A hero in white comes to a mother’s aid on roadside
MANILA, Philippines — Despite running late for work on Tuesday this week, 29-year-old nurse Mary Lorraine Pingol stopped to help a homeless woman deliver her baby on a sidewalk in Makati City.
Had it not been for her, Jeca Mae Rausa, 31, and her baby girl would have been put in danger, according to Barangay Bangkal Councilor Christian Jacinto.
The barangay’s rescue team received a call around 8 a.m. on Aug. 18 concerning a woman about to give birth near General Estrella Street and Osmeña Highway.
Unfortunately, all of their nurses and midwives had not yet reported for duty, and their barangay staff was only trained for first-aid treatment, not emergency delivery, Jacinto said.
As much as they wanted Rausa to deliver her baby in a hospital, he said, the nearest one, Ospital ng Makati (OsMak) in Barangay Pembo, was 7 kilometers away.
“Our barangay then called on a passing nurse, who only identified herself as a certain Lorraine, and, fortunately, she immediately helped our men to deliver the baby,” Jacinto told the Inquirer in a phone interview.
It took less than four minutes for Pingol, “all calm and collected,” to safely deliver the baby girl, and cut and clamp her umbilical cord.
“When she was sure that the mother was already OK, she got up and sanitized with our alcohol. She bid her goodbye, saying she was already late for work,” the barangay officer said.
The mother and her newborn were later taken to OsMak where doctors said they were both in good health.
‘Salute and respect’
The Bangkal Fire Emergency Rescue Disaster Support posted the photos and videos of the nurse delivering the baby on its Facebook page as a “salute and respect” to Pingol and all medical front-liners.
The post had been shared by thousands of netizens who applauded Pingol for being a good Samaritan.
“When I saw the mother’s condition, she really needed help. She could have been in a serious situation,” Pingol told the Inquirer in a phone interview. “There is an urgent need to help them. And since I was there and I am capable of giving help they need, I gave it.”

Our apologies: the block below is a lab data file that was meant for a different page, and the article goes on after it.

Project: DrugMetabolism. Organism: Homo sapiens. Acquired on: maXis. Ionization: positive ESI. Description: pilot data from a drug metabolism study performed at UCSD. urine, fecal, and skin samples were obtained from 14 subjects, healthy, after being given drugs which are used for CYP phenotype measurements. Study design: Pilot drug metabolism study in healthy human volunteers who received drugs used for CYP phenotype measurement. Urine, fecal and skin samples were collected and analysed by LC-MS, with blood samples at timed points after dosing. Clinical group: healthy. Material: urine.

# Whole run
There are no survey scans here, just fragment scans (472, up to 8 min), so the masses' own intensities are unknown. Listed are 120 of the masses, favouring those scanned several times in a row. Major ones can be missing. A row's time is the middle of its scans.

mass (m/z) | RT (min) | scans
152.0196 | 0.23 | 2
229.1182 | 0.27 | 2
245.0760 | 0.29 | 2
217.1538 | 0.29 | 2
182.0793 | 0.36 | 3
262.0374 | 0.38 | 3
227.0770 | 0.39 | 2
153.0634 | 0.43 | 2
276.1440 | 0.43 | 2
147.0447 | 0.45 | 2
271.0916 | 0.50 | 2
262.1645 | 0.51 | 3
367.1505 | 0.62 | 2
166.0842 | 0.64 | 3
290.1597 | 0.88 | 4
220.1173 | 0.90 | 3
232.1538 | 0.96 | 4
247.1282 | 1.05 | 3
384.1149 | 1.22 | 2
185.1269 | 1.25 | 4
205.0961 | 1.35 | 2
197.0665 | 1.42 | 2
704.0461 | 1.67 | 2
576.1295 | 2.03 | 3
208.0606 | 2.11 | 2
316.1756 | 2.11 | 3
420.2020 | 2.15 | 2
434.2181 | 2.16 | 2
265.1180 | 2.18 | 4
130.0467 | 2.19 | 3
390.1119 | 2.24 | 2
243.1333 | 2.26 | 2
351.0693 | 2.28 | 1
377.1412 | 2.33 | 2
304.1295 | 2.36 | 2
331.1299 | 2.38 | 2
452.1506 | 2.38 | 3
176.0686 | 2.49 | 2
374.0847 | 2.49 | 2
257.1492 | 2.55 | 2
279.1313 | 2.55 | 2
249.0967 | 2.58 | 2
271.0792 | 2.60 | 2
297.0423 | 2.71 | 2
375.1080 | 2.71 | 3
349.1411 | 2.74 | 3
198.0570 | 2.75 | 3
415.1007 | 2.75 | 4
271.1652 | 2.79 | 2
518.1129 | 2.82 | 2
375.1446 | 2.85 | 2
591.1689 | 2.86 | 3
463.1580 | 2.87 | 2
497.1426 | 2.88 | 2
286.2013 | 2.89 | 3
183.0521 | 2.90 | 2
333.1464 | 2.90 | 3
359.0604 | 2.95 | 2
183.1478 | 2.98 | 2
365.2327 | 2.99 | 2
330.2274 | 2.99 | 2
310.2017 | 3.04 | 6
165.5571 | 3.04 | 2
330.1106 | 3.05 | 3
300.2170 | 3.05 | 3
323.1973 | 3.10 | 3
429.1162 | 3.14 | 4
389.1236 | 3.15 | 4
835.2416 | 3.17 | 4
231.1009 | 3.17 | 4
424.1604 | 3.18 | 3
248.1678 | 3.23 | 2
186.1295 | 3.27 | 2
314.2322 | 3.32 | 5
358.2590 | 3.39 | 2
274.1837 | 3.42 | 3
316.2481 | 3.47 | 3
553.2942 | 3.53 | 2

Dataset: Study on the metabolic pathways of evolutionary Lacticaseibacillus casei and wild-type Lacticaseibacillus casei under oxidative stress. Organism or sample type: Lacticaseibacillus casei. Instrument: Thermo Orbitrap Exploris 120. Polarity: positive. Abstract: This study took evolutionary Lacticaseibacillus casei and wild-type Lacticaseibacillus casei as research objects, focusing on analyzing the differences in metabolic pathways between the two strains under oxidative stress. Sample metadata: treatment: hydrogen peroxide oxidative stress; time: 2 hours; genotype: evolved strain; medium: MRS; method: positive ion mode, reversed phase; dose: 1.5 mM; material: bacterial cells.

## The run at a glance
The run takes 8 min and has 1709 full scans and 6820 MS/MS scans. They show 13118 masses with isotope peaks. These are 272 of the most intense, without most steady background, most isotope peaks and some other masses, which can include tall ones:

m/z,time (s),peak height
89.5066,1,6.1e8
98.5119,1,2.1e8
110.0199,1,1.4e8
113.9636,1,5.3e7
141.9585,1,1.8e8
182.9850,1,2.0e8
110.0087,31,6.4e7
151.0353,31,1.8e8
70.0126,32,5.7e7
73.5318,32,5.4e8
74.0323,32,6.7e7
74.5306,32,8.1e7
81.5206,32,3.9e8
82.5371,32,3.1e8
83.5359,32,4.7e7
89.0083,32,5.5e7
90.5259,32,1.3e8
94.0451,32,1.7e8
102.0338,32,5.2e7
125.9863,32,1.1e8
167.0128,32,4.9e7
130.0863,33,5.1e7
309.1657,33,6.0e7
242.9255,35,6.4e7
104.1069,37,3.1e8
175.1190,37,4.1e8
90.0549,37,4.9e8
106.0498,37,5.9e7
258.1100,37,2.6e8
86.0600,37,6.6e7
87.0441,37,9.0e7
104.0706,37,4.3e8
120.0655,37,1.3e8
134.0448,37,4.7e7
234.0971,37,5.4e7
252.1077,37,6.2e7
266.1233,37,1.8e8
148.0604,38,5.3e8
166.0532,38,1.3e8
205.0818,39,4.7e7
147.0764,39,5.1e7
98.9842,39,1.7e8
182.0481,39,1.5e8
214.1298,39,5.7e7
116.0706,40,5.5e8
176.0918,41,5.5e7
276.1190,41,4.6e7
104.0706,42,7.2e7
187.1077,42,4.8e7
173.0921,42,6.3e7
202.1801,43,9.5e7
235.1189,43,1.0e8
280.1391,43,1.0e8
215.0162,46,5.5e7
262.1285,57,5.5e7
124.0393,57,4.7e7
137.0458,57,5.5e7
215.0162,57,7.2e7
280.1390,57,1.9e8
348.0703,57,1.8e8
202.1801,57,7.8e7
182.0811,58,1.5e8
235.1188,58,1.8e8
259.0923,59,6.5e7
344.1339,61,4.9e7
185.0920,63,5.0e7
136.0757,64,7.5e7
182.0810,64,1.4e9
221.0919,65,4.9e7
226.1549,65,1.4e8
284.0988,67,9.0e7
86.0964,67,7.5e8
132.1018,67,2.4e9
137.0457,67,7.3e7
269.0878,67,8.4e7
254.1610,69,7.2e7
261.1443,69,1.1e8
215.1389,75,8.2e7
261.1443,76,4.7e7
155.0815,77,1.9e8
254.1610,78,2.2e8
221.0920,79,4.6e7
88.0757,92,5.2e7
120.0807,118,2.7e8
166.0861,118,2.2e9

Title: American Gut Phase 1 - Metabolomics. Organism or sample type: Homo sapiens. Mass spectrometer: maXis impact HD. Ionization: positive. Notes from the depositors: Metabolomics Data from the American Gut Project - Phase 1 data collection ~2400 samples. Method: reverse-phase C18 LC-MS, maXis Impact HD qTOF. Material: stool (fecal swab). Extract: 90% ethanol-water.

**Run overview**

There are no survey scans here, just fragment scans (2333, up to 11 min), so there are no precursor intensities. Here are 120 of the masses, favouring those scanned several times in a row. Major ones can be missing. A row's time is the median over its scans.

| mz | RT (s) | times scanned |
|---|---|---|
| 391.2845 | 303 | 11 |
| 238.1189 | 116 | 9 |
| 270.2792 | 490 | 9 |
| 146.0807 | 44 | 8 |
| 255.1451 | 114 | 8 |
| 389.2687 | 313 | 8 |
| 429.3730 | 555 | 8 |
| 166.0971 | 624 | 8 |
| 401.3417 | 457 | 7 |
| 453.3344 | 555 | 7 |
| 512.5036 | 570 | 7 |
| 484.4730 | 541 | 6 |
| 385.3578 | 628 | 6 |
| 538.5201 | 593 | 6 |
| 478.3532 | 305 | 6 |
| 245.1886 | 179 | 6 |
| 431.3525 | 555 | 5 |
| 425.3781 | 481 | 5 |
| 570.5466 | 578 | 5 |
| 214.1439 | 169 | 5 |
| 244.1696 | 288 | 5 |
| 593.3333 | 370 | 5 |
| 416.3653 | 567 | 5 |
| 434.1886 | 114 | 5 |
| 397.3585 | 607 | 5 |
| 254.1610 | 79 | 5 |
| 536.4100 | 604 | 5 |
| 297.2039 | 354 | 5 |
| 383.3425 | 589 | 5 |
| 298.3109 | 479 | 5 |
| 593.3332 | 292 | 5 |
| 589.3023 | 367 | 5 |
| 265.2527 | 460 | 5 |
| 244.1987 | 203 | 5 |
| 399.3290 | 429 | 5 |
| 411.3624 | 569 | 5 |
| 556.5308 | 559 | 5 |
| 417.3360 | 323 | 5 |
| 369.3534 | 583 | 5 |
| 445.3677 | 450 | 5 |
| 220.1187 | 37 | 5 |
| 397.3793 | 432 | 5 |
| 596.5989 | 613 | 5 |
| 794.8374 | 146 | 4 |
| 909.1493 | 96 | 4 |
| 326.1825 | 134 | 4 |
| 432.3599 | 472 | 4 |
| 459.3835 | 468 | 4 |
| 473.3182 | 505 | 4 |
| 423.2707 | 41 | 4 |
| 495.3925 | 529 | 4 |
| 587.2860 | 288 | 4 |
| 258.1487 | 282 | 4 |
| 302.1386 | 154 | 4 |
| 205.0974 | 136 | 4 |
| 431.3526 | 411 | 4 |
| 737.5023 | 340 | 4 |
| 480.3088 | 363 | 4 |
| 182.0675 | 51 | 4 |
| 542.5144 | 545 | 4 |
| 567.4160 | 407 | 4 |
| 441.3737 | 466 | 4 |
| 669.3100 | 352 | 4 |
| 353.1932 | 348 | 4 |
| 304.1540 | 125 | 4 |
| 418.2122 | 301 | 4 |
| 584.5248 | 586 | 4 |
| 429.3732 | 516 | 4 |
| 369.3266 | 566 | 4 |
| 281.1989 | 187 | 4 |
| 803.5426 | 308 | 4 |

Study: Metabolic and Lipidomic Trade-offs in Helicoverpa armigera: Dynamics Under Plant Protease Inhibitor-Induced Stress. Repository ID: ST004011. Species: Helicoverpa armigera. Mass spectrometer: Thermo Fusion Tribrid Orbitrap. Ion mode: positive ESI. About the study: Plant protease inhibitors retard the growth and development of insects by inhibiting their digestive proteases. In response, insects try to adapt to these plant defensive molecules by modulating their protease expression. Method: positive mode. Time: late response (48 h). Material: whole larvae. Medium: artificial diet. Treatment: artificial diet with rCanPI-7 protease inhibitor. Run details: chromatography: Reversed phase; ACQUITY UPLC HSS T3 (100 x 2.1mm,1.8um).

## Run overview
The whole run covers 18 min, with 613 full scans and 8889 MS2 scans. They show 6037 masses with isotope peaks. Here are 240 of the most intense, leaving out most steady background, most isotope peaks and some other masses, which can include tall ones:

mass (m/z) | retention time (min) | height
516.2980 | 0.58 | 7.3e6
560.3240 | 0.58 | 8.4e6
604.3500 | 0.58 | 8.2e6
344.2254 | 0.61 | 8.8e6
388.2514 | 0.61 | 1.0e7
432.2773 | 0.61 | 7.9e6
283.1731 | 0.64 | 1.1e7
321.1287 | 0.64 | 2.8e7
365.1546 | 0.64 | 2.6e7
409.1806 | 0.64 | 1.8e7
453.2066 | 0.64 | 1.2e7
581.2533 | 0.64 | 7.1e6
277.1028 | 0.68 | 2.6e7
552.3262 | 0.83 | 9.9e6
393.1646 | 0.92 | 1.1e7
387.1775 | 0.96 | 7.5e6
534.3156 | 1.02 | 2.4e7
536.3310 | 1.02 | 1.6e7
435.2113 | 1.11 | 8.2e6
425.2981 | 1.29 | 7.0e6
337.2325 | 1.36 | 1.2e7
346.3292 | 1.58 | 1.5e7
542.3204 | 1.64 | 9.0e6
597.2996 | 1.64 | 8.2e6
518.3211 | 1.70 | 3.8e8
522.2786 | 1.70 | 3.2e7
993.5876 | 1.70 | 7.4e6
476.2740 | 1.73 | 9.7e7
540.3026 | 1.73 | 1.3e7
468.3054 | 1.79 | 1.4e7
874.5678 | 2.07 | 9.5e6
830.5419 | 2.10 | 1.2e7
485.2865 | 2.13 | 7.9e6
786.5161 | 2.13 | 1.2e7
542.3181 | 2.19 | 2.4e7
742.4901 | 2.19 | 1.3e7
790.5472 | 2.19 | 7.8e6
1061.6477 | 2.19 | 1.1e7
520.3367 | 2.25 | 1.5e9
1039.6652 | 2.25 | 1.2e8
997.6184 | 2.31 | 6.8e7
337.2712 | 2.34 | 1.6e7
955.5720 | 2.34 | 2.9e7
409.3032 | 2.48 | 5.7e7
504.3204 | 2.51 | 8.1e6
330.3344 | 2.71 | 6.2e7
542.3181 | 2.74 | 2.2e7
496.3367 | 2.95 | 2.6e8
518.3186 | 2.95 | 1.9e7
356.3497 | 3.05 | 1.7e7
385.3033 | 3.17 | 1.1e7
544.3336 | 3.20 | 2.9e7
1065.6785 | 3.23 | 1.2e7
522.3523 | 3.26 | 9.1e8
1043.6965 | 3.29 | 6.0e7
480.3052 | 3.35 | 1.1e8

Pingol said the placenta had already been expelled when she was called by the barangay rescue officers, and she needed to pull it out completely and clamp and cut the umbilical cord.
“I was a little scared while doing it, but I told myself, I have to overcome this fear, because if I do not feel confident, I won’t be able to do what must be done,” she said.
She said she tried to recall all the deliveries she had performed while an intern at a hospital when she was still a nursing student at Far Eastern University in Manila nine years ago.
After reaching her office, and to make sure that she had performed everything properly, she immediately searched the internet to check the procedures.
“Thankfully, they were all correct,” Pingol said.
She said Rausa was “very relaxed” and surmised that it wasn’t the mother’s first child because the baby came out easily.
“If you have the capacity to help another person who is in need, especially if it is a life and death situation, just do it,” Pingol said, explaining her action. “But make sure you really know what you are doing. If not, find another person who can help.”
She said she used to walk for about 30 minutes to her office when public transportation was suspended during the lockdown. Passing homeless people, she would share some food with them.
Pingol, who is supposed to be at Medicard Philippines by 7 a.m., arrived more than one and a half hours late that day but she wasn’t scolded.
“The employees were good to me. They were even happy for me and congratulated me because I was able to help others,” she said.
Pingol said one of Rausa’s friends came to thank her and said mother and child were doing fine.
“That was enough for me,” she said.
Pingol graduated in 2011 and passed the board that year. She worked as a trainee at a hospital in Tarlac province the following year.
She said she was diagnosed with leukemia in 2013, and had been in remission for the past six years, prompting her to give up working in a hospital to avoid compromising her immune system.
“I am grateful for my work now as a company nurse because if I were in a hospital now, I may have contracted COVID-19, or worse dead, since I am immunocompromised,” Pingol said.
She described herself as a “survivor” and a “fighter.”
Jacinto was thankful to Pingol not only for helping the mother but also in helping the barangay do its job.
“What she did was a selfless act that should be commended,” Jacinto said. “Not second-thinking in helping others, especially now that most people are having a difficult time because of the pandemic, is an act that should be emulated by everyone.”
According to Jacinto, Pingol’s act boosted the morale of all frontliners in the barangay, making them “strive for better service to the people.”
“We badly needed that push now, especially when some of our front-liners were being discriminated against by our communities, saying we are COVID-19 carriers. Still we do our jobs,” he said.
Earlier in the month, a nurse from another medical insurance company was evicted from her boarding house at Barangay Olympia, also in Makati, after she contracted COVID-19.
The Makati government is investigating the case. Mayor Abby Binay reiterated that the city had an ordinance prohibiting and penalizing all forms of discrimination against persons with infectious diseases, as well as nurses and other front-liners.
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